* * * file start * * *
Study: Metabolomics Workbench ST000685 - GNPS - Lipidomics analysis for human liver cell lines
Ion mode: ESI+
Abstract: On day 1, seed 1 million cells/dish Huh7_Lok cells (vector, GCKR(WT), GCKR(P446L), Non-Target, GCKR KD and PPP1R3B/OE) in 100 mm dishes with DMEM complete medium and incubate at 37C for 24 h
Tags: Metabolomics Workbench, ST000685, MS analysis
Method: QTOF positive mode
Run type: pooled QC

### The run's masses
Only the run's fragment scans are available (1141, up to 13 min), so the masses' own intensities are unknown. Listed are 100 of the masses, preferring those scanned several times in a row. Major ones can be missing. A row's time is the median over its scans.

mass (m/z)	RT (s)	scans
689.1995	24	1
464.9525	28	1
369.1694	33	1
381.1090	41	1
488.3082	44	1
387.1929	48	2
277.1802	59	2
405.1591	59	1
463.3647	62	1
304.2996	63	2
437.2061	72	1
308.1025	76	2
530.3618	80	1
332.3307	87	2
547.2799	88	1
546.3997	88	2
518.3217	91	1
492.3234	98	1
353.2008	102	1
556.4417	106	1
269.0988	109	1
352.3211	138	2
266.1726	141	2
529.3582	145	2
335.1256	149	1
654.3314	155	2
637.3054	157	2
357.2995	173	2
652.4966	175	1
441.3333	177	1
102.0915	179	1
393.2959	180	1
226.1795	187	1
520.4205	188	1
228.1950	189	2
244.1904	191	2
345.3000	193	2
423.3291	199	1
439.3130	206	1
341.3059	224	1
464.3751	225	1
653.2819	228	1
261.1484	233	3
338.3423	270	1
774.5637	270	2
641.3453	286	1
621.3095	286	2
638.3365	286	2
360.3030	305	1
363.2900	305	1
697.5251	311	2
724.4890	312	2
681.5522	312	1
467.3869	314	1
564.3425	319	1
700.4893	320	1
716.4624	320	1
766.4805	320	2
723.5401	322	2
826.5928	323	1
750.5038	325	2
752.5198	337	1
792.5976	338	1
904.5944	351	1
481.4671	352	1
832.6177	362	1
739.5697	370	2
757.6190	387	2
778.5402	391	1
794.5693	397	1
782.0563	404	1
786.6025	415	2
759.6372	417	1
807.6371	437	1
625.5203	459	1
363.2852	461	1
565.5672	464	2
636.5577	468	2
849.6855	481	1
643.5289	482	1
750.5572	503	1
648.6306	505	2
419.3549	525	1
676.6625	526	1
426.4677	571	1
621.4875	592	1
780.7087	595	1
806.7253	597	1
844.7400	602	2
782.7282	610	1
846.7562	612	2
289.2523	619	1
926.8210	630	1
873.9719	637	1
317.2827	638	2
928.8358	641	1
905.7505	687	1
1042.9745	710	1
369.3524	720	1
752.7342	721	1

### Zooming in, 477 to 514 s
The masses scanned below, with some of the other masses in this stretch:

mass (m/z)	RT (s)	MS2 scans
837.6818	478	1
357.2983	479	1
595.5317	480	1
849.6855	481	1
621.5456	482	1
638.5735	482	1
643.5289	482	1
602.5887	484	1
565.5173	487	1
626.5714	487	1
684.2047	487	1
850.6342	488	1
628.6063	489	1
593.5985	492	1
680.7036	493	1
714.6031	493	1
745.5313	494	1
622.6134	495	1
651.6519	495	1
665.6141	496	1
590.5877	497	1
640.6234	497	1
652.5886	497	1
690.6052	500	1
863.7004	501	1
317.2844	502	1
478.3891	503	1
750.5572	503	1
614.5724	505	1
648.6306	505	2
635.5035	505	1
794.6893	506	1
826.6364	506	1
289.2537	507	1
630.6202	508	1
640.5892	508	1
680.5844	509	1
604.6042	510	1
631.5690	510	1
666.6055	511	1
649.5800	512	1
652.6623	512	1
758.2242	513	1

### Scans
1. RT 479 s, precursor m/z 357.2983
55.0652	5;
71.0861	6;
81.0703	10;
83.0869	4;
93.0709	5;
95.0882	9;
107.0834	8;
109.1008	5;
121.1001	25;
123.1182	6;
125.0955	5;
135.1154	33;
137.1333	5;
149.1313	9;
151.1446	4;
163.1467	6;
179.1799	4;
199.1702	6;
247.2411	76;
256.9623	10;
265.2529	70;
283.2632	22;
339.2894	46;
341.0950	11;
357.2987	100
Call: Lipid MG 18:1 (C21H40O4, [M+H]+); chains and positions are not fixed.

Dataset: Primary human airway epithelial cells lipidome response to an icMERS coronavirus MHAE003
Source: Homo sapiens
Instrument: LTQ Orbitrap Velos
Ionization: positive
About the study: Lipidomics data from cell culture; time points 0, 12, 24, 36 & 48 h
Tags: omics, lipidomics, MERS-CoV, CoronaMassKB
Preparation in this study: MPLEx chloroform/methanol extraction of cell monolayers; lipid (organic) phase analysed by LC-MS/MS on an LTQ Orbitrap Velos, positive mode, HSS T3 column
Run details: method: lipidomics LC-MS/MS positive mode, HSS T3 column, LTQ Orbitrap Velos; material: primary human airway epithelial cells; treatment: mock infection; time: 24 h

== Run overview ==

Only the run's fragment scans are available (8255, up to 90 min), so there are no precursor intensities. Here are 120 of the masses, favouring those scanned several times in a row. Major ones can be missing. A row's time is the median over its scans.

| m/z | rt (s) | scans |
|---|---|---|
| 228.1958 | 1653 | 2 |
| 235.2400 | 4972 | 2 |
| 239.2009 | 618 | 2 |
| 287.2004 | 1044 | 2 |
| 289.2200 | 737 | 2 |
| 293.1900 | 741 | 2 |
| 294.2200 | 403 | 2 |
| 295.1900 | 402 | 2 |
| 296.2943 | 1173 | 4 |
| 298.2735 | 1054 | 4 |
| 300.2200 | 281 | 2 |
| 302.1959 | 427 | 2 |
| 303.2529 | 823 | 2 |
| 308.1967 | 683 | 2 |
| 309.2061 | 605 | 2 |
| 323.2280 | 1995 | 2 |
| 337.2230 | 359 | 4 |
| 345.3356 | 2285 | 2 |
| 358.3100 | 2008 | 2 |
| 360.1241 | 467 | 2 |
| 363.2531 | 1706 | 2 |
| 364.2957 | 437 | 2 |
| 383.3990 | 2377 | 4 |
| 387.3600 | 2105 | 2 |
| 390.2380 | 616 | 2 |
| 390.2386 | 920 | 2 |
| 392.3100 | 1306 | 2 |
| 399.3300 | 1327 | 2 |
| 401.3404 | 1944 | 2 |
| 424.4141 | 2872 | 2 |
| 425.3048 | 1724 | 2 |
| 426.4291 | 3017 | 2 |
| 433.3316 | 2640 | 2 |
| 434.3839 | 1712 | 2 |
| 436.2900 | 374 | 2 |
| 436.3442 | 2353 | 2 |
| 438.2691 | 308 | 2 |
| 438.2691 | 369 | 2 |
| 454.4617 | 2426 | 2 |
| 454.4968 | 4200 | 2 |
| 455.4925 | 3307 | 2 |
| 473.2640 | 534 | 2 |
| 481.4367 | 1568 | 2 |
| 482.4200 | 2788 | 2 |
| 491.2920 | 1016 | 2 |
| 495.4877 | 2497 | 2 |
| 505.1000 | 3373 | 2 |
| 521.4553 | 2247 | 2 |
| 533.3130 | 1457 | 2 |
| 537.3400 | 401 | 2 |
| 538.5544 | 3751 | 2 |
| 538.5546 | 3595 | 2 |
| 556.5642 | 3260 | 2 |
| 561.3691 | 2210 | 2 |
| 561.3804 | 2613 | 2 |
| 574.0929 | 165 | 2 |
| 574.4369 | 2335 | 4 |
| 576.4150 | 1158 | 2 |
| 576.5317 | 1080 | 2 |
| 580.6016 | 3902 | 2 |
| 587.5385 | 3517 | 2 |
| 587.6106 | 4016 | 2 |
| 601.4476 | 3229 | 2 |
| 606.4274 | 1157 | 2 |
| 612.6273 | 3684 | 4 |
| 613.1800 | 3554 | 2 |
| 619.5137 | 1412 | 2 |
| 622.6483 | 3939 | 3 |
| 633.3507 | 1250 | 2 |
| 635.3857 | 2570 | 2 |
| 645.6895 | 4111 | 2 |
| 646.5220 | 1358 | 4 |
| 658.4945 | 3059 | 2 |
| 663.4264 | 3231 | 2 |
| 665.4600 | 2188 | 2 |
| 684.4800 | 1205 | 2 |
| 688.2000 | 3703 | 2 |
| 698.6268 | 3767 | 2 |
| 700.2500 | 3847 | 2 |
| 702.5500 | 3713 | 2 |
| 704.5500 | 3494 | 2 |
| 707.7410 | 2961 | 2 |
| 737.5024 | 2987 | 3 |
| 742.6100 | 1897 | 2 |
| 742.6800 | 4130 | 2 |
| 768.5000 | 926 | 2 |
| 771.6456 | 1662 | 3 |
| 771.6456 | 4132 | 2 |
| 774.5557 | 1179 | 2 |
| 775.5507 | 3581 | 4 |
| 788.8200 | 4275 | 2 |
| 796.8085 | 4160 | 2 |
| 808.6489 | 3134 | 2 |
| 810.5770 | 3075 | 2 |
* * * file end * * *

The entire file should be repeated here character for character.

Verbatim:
Study: Metabolomics Workbench ST000685 - GNPS - Lipidomics analysis for human liver cell lines
Ion mode: ESI+
Abstract: On day 1, seed 1 million cells/dish Huh7_Lok cells (vector, GCKR(WT), GCKR(P446L), Non-Target, GCKR KD and PPP1R3B/OE) in 100 mm dishes with DMEM complete medium and incubate at 37C for 24 h
Tags: Metabolomics Workbench, ST000685, MS analysis
Method: QTOF positive mode
Run type: pooled QC

### The run's masses
Only the run's fragment scans are available (1141, up to 13 min), so the masses' own intensities are unknown. Listed are 100 of the masses, preferring those scanned several times in a row. Major ones can be missing. A row's time is the median over its scans.

mass (m/z)	RT (s)	scans
689.1995	24	1
464.9525	28	1
369.1694	33	1
381.1090	41	1
488.3082	44	1
387.1929	48	2
277.1802	59	2
405.1591	59	1
463.3647	62	1
304.2996	63	2
437.2061	72	1
308.1025	76	2
530.3618	80	1
332.3307	87	2
547.2799	88	1
546.3997	88	2
518.3217	91	1
492.3234	98	1
353.2008	102	1
556.4417	106	1
269.0988	109	1
352.3211	138	2
266.1726	141	2
529.3582	145	2
335.1256	149	1
654.3314	155	2
637.3054	157	2
357.2995	173	2
652.4966	175	1
441.3333	177	1
102.0915	179	1
393.2959	180	1
226.1795	187	1
520.4205	188	1
228.1950	189	2
244.1904	191	2
345.3000	193	2
423.3291	199	1
439.3130	206	1
341.3059	224	1
464.3751	225	1
653.2819	228	1
261.1484	233	3
338.3423	270	1
774.5637	270	2
641.3453	286	1
621.3095	286	2
638.3365	286	2
360.3030	305	1
363.2900	305	1
697.5251	311	2
724.4890	312	2
681.5522	312	1
467.3869	314	1
564.3425	319	1
700.4893	320	1
716.4624	320	1
766.4805	320	2
723.5401	322	2
826.5928	323	1
750.5038	325	2
752.5198	337	1
792.5976	338	1
904.5944	351	1
481.4671	352	1
832.6177	362	1
739.5697	370	2
757.6190	387	2
778.5402	391	1
794.5693	397	1
782.0563	404	1
786.6025	415	2
759.6372	417	1
807.6371	437	1
625.5203	459	1
363.2852	461	1
565.5672	464	2
636.5577	468	2
849.6855	481	1
643.5289	482	1
750.5572	503	1
648.6306	505	2
419.3549	525	1
676.6625	526	1
426.4677	571	1
621.4875	592	1
780.7087	595	1
806.7253	597	1
844.7400	602	2
782.7282	610	1
846.7562	612	2
289.2523	619	1
926.8210	630	1
873.9719	637	1
317.2827	638	2
928.8358	641	1
905.7505	687	1
1042.9745	710	1
369.3524	720	1
752.7342	721	1

### Zooming in, 477 to 514 s
The masses scanned below, with some of the other masses in this stretch:

mass (m/z)	RT (s)	MS2 scans
837.6818	478	1
357.2983	479	1
595.5317	480	1
849.6855	481	1
621.5456	482	1
638.5735	482	1
643.5289	482	1
602.5887	484	1
565.5173	487	1
626.5714	487	1
684.2047	487	1
850.6342	488	1
628.6063	489	1
593.5985	492	1
680.7036	493	1
714.6031	493	1
745.5313	494	1
622.6134	495	1
651.6519	495	1
665.6141	496	1
590.5877	497	1
640.6234	497	1
652.5886	497	1
690.6052	500	1
863.7004	501	1
317.2844	502	1
478.3891	503	1
750.5572	503	1
614.5724	505	1
648.6306	505	2
635.5035	505	1
794.6893	506	1
826.6364	506	1
289.2537	507	1
630.6202	508	1
640.5892	508	1
680.5844	509	1
604.6042	510	1
631.5690	510	1
666.6055	511	1
649.5800	512	1
652.6623	512	1
758.2242	513	1

### Scans
1. RT 479 s, precursor m/z 357.2983
55.0652	5;
71.0861	6;
81.0703	10;
83.0869	4;
93.0709	5;
95.0882	9;
107.0834	8;
109.1008	5;
121.1001	25;
123.1182	6;
125.0955	5;
135.1154	33;
137.1333	5;
149.1313	9;
151.1446	4;
163.1467	6;
179.1799	4;
199.1702	6;
247.2411	76;
256.9623	10;
265.2529	70;
283.2632	22;
339.2894	46;
341.0950	11;
357.2987	100
Call: Lipid MG 18:1 (C21H40O4, [M+H]+); chains and positions are not fixed.

Dataset: Primary human airway epithelial cells lipidome response to an icMERS coronavirus MHAE003
Source: Homo sapiens
Instrument: LTQ Orbitrap Velos
Ionization: positive
About the study: Lipidomics data from cell culture; time points 0, 12, 24, 36 & 48 h
Tags: omics, lipidomics, MERS-CoV, CoronaMassKB
Preparation in this study: MPLEx chloroform/methanol extraction of cell monolayers; lipid (organic) phase analysed by LC-MS/MS on an LTQ Orbitrap Velos, positive mode, HSS T3 column
Run details: method: lipidomics LC-MS/MS positive mode, HSS T3 column, LTQ Orbitrap Velos; material: primary human airway epithelial cells; treatment: mock infection; time: 24 h

== Run overview ==

Only the run's fragment scans are available (8255, up to 90 min), so there are no precursor intensities. Here are 120 of the masses, favouring those scanned several times in a row. Major ones can be missing. A row's time is the median over its scans.

| m/z | rt (s) | scans |
|---|---|---|
| 228.1958 | 1653 | 2 |
| 235.2400 | 4972 | 2 |
| 239.2009 | 618 | 2 |
| 287.2004 | 1044 | 2 |
| 289.2200 | 737 | 2 |
| 293.1900 | 741 | 2 |
| 294.2200 | 403 | 2 |
| 295.1900 | 402 | 2 |
| 296.2943 | 1173 | 4 |
| 298.2735 | 1054 | 4 |
| 300.2200 | 281 | 2 |
| 302.1959 | 427 | 2 |
| 303.2529 | 823 | 2 |
| 308.1967 | 683 | 2 |
| 309.2061 | 605 | 2 |
| 323.2280 | 1995 | 2 |
| 337.2230 | 359 | 4 |
| 345.3356 | 2285 | 2 |
| 358.3100 | 2008 | 2 |
| 360.1241 | 467 | 2 |
| 363.2531 | 1706 | 2 |
| 364.2957 | 437 | 2 |
| 383.3990 | 2377 | 4 |
| 387.3600 | 2105 | 2 |
| 390.2380 | 616 | 2 |
| 390.2386 | 920 | 2 |
| 392.3100 | 1306 | 2 |
| 399.3300 | 1327 | 2 |
| 401.3404 | 1944 | 2 |
| 424.4141 | 2872 | 2 |
| 425.3048 | 1724 | 2 |
| 426.4291 | 3017 | 2 |
| 433.3316 | 2640 | 2 |
| 434.3839 | 1712 | 2 |
| 436.2900 | 374 | 2 |
| 436.3442 | 2353 | 2 |
| 438.2691 | 308 | 2 |
| 438.2691 | 369 | 2 |
| 454.4617 | 2426 | 2 |
| 454.4968 | 4200 | 2 |
| 455.4925 | 3307 | 2 |
| 473.2640 | 534 | 2 |
| 481.4367 | 1568 | 2 |
| 482.4200 | 2788 | 2 |
| 491.2920 | 1016 | 2 |
| 495.4877 | 2497 | 2 |
| 505.1000 | 3373 | 2 |
| 521.4553 | 2247 | 2 |
| 533.3130 | 1457 | 2 |
| 537.3400 | 401 | 2 |
| 538.5544 | 3751 | 2 |
| 538.5546 | 3595 | 2 |
| 556.5642 | 3260 | 2 |
| 561.3691 | 2210 | 2 |
| 561.3804 | 2613 | 2 |
| 574.0929 | 165 | 2 |
| 574.4369 | 2335 | 4 |
| 576.4150 | 1158 | 2 |
| 576.5317 | 1080 | 2 |
| 580.6016 | 3902 | 2 |
| 587.5385 | 3517 | 2 |
| 587.6106 | 4016 | 2 |
| 601.4476 | 3229 | 2 |
| 606.4274 | 1157 | 2 |
| 612.6273 | 3684 | 4 |
| 613.1800 | 3554 | 2 |
| 619.5137 | 1412 | 2 |
| 622.6483 | 3939 | 3 |
| 633.3507 | 1250 | 2 |
| 635.3857 | 2570 | 2 |
| 645.6895 | 4111 | 2 |
| 646.5220 | 1358 | 4 |
| 658.4945 | 3059 | 2 |
| 663.4264 | 3231 | 2 |
| 665.4600 | 2188 | 2 |
| 684.4800 | 1205 | 2 |
| 688.2000 | 3703 | 2 |
| 698.6268 | 3767 | 2 |
| 700.2500 | 3847 | 2 |
| 702.5500 | 3713 | 2 |
| 704.5500 | 3494 | 2 |
| 707.7410 | 2961 | 2 |
| 737.5024 | 2987 | 3 |
| 742.6100 | 1897 | 2 |
| 742.6800 | 4130 | 2 |
| 768.5000 | 926 | 2 |
| 771.6456 | 1662 | 3 |
| 771.6456 | 4132 | 2 |
| 774.5557 | 1179 | 2 |
| 775.5507 | 3581 | 4 |
| 788.8200 | 4275 | 2 |
| 796.8085 | 4160 | 2 |
| 808.6489 | 3134 | 2 |
| 810.5770 | 3075 | 2 |